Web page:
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Vth voltage in thevenin theorem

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PG1995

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Hi :smile:

Please have a look on Example 4.8. There are two scans.

1: https://img585.imageshack.us/img585/6673/understandingthevenin1.jpg
2: https://img818.imageshack.us/img818/3301/understandingthevenin2.jpg

First we find the equivalent resistance of the circuit on the left of terminals "a" and "b". The equivalent resistance comes to be 4Ω. In other words, we can replace the circuit part lying on left of terminals "a" and "b" with only one resistor of 4Ω. I hope I have it right.

Then we find Vth voltage which is appearing around terminals "a" and "b". This is the voltage which can be detected by a voltmeter around the terminals a-b. Vth is 30V.

Now have a look on Figure 4.29 in scan #2. We have 4Ω resistor (Rth, or equivalent resistance) in series with 30V DC source and RL (load resistor) which is connected to terminals a-b. It is obvious that some of the Vth, 30V, is going to drop around 4Ω resistor which means now the voltage which will appear around the terminals "a" and "b" will be less than 30V. Originally we found the Vth as the voltage which appears around the terminals a-b but now voltage which is appearing on terminals a-b is not Vth. Why is so? I hope you understand my question. Could you please tell me? Thanks.
 

KerimF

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Good question since its answer will tell us why we bother ourselves to find Rth and Vth in the first place.

On the figure 4.27, the circuit of interest has 5 items (excluding RL which is considered as an external one).

Let us suppose we skipped the calculations of Rth and Vth, and we like to find the current through RL=6Ω. The circuit would consist of 3 loops (I1, I2, and I3 starting from the left) so we will have 3 equations and the magnitude of the load current will be the value of I3 (Note: if I3 happens to have the same direction of the requested current I then I=I3 otherwise I=-I3). If you will do this exercise you will end up with I=3A.

If after this lengthy work, one may ask... what could be the current of the load if RL=16Ω ? To answer him, we need to repeat ALL the previous steps (that is solving the equations of 3 loops) to find out, at last, that the answer is I=1.5A.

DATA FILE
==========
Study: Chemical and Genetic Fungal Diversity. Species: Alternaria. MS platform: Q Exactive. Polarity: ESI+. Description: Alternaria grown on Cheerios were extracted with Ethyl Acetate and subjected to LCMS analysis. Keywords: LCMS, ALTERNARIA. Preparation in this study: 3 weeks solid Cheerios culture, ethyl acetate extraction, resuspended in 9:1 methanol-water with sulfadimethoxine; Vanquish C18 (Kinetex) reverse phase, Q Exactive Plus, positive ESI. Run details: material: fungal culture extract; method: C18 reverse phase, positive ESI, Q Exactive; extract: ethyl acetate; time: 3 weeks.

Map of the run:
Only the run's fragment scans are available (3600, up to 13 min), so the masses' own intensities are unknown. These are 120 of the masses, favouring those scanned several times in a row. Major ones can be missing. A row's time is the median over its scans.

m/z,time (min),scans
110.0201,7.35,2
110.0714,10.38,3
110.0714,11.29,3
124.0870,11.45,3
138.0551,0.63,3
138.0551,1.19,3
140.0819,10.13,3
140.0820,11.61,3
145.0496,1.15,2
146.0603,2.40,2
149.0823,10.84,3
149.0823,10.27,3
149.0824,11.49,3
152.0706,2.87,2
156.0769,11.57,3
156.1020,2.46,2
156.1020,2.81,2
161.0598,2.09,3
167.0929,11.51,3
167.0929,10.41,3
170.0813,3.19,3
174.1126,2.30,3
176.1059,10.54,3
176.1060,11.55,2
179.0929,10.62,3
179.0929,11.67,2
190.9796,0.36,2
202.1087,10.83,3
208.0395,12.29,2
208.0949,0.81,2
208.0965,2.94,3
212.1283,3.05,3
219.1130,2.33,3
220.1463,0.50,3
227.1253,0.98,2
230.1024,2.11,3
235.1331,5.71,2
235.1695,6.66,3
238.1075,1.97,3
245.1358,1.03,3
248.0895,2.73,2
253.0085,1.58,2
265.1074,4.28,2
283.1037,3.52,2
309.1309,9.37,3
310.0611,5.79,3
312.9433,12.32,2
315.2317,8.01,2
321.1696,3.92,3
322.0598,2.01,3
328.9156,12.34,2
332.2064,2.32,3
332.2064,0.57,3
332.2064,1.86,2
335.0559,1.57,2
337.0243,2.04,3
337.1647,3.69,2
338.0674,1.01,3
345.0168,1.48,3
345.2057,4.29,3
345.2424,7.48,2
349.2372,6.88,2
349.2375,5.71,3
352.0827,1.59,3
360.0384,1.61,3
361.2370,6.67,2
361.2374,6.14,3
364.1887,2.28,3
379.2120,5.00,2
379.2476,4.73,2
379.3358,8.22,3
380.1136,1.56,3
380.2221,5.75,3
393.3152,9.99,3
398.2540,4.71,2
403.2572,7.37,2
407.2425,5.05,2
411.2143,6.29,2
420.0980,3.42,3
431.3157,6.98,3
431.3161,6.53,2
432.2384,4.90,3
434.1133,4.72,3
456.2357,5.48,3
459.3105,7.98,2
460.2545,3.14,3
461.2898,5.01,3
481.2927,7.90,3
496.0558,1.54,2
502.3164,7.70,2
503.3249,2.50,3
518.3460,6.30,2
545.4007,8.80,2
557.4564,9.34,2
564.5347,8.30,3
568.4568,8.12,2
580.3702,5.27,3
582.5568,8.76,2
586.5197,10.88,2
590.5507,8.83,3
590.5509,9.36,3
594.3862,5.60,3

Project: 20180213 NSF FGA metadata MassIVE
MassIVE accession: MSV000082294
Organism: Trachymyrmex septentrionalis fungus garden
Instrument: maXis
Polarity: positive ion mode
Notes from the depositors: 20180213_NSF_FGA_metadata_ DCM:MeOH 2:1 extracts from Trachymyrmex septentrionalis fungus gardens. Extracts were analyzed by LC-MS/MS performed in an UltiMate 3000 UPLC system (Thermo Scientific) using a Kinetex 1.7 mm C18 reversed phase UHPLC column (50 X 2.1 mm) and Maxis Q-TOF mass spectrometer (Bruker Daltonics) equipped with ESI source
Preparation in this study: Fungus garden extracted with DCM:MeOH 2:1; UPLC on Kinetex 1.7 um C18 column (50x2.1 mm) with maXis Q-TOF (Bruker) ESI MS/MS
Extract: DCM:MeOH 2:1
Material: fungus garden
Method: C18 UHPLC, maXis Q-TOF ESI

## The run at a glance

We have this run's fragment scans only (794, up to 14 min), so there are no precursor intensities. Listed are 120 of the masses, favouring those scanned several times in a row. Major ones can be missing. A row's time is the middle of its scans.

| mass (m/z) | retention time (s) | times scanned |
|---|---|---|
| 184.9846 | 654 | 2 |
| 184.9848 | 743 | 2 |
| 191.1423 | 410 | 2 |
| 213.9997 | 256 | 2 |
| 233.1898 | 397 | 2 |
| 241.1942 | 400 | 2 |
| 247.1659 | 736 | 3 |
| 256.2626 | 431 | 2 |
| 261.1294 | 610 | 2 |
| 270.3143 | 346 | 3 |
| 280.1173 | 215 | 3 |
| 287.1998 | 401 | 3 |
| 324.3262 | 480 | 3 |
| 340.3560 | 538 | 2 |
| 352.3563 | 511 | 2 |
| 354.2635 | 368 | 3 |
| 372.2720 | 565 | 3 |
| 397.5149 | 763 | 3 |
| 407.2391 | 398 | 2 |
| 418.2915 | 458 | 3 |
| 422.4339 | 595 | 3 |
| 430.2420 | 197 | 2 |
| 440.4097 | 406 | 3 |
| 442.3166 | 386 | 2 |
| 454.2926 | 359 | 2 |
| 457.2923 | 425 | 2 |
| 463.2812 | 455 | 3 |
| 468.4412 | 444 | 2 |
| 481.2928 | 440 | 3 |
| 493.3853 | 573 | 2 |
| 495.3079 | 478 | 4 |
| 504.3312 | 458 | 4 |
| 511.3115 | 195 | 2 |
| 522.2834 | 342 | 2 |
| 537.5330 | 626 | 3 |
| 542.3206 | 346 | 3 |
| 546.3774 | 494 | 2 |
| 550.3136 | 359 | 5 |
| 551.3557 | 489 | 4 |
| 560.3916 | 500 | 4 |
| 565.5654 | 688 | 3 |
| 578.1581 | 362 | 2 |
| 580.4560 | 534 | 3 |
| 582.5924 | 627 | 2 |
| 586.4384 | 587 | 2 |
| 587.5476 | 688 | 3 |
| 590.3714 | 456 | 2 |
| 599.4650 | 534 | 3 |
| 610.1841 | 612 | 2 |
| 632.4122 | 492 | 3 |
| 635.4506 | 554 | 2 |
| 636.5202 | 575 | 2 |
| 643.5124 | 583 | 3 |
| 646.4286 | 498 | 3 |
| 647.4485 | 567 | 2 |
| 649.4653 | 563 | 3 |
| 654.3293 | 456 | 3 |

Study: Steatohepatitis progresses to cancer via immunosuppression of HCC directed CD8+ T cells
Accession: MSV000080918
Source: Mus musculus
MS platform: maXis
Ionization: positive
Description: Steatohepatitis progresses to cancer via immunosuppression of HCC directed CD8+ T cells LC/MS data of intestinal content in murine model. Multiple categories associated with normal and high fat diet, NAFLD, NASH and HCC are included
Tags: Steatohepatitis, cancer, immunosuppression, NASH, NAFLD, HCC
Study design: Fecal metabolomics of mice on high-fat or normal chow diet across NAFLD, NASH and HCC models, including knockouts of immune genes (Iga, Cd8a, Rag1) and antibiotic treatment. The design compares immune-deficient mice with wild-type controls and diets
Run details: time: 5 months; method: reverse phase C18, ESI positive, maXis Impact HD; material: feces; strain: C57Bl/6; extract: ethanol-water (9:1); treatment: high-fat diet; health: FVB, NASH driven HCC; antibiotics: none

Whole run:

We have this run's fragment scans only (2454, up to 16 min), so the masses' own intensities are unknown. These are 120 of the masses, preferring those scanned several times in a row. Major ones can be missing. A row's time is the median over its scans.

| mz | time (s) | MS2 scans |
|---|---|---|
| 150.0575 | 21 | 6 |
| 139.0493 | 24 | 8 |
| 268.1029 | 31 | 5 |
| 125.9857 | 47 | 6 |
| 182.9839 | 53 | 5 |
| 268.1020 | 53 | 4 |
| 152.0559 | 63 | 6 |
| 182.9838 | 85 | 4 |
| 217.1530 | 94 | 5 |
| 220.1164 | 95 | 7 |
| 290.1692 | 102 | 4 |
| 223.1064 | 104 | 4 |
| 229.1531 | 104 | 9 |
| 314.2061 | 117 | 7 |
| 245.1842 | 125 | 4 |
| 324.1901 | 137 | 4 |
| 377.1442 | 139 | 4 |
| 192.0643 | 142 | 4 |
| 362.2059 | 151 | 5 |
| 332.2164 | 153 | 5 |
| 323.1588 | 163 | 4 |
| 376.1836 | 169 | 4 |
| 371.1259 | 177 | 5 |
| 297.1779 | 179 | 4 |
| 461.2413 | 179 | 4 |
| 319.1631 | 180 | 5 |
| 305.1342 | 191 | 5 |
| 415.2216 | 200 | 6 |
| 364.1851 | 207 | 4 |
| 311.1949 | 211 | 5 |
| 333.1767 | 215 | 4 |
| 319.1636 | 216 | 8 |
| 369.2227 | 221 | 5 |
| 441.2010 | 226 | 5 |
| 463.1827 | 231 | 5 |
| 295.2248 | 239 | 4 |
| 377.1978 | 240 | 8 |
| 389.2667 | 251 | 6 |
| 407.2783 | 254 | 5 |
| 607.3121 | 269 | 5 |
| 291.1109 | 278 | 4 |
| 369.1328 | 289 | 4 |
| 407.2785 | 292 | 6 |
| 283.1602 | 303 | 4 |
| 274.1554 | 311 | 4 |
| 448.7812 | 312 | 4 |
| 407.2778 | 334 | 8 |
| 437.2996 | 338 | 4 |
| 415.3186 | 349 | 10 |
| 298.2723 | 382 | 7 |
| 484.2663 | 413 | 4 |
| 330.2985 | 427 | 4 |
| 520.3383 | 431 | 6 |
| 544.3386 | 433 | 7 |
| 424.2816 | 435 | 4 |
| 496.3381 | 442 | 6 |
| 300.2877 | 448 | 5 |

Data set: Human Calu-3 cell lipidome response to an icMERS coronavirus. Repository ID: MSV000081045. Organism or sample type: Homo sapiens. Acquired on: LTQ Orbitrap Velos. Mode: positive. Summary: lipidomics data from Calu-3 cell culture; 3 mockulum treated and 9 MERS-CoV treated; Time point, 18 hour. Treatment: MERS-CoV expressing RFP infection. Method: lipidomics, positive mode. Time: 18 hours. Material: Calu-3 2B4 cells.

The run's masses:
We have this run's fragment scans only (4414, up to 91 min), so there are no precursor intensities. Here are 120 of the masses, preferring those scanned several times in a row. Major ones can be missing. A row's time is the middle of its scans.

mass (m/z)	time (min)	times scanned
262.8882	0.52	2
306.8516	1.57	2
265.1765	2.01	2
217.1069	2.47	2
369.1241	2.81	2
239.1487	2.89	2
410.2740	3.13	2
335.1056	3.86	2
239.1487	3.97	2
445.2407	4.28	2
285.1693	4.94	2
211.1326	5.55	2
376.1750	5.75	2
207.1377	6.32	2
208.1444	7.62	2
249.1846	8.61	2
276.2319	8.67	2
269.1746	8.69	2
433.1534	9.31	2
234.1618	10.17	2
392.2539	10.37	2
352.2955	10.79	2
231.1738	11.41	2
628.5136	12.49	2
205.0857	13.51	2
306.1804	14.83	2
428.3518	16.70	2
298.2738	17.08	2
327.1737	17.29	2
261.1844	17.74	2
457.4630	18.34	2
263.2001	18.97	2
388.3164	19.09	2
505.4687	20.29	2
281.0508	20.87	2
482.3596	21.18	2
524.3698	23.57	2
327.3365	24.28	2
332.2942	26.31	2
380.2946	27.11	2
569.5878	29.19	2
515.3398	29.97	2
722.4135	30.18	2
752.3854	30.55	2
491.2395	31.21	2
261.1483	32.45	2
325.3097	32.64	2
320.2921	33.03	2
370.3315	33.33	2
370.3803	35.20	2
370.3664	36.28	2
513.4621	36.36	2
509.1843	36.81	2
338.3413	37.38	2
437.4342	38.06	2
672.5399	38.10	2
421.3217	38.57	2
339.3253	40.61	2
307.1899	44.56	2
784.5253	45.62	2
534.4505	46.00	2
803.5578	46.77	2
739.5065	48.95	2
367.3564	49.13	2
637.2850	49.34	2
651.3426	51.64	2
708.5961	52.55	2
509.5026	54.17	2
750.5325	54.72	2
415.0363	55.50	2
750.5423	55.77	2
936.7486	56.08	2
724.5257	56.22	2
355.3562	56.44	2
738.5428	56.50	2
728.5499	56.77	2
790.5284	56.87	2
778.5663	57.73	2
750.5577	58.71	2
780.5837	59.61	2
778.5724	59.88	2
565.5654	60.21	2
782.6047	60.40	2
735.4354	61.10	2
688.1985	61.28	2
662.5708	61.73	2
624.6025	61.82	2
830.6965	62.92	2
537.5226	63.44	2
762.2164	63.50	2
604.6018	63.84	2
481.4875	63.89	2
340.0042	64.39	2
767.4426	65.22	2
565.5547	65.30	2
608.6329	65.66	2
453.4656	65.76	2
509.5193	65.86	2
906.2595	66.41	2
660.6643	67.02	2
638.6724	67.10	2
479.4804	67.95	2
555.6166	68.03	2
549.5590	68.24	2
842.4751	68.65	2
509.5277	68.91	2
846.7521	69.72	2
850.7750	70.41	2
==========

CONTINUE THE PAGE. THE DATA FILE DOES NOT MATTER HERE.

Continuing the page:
So the purpose in finding an EQUIVALENT circuit of a rather complex one is to do the hard work just once so that we don't need to repeat it every time the external load is changed.

One of the methods to find an equivalent circuit is based on Thevenin theorem which helps us replace ALL the branches and loops of a circuit (seen from two terminals, as a and b) by a voltage source (may be called Vth) and a resistance in series (may be called Rth).

As you see, after we worked hard to find Vth and Rth, we can forget the rather complex circuit we start with (at the left of a and b) and replace it by Vth and Rth only (how nice!). Now with RL, we have only one loop that consists of Vth, Rth and RL. So changing the value of RL needs us just to repeat the calculation of a single loop which gives I = 30 / (4 + RL) in our case. And we just replace RL by its value to get the answer (we don't need to solve the original 3 loops).

Imagine if the original circuit has 50 or 100 loops. Isn't very nice to replace them by just Vth and Rth? And when we know the value of the load resistance, it is a matter of seconds to get the output voltage and current (Note: In real DC circuits the output voltage is always lower than Vth because of the voltage drop on Rth, if Rth is small the difference will be relatively small too and zero if the load current is zero that is open circuit).

Kerim
 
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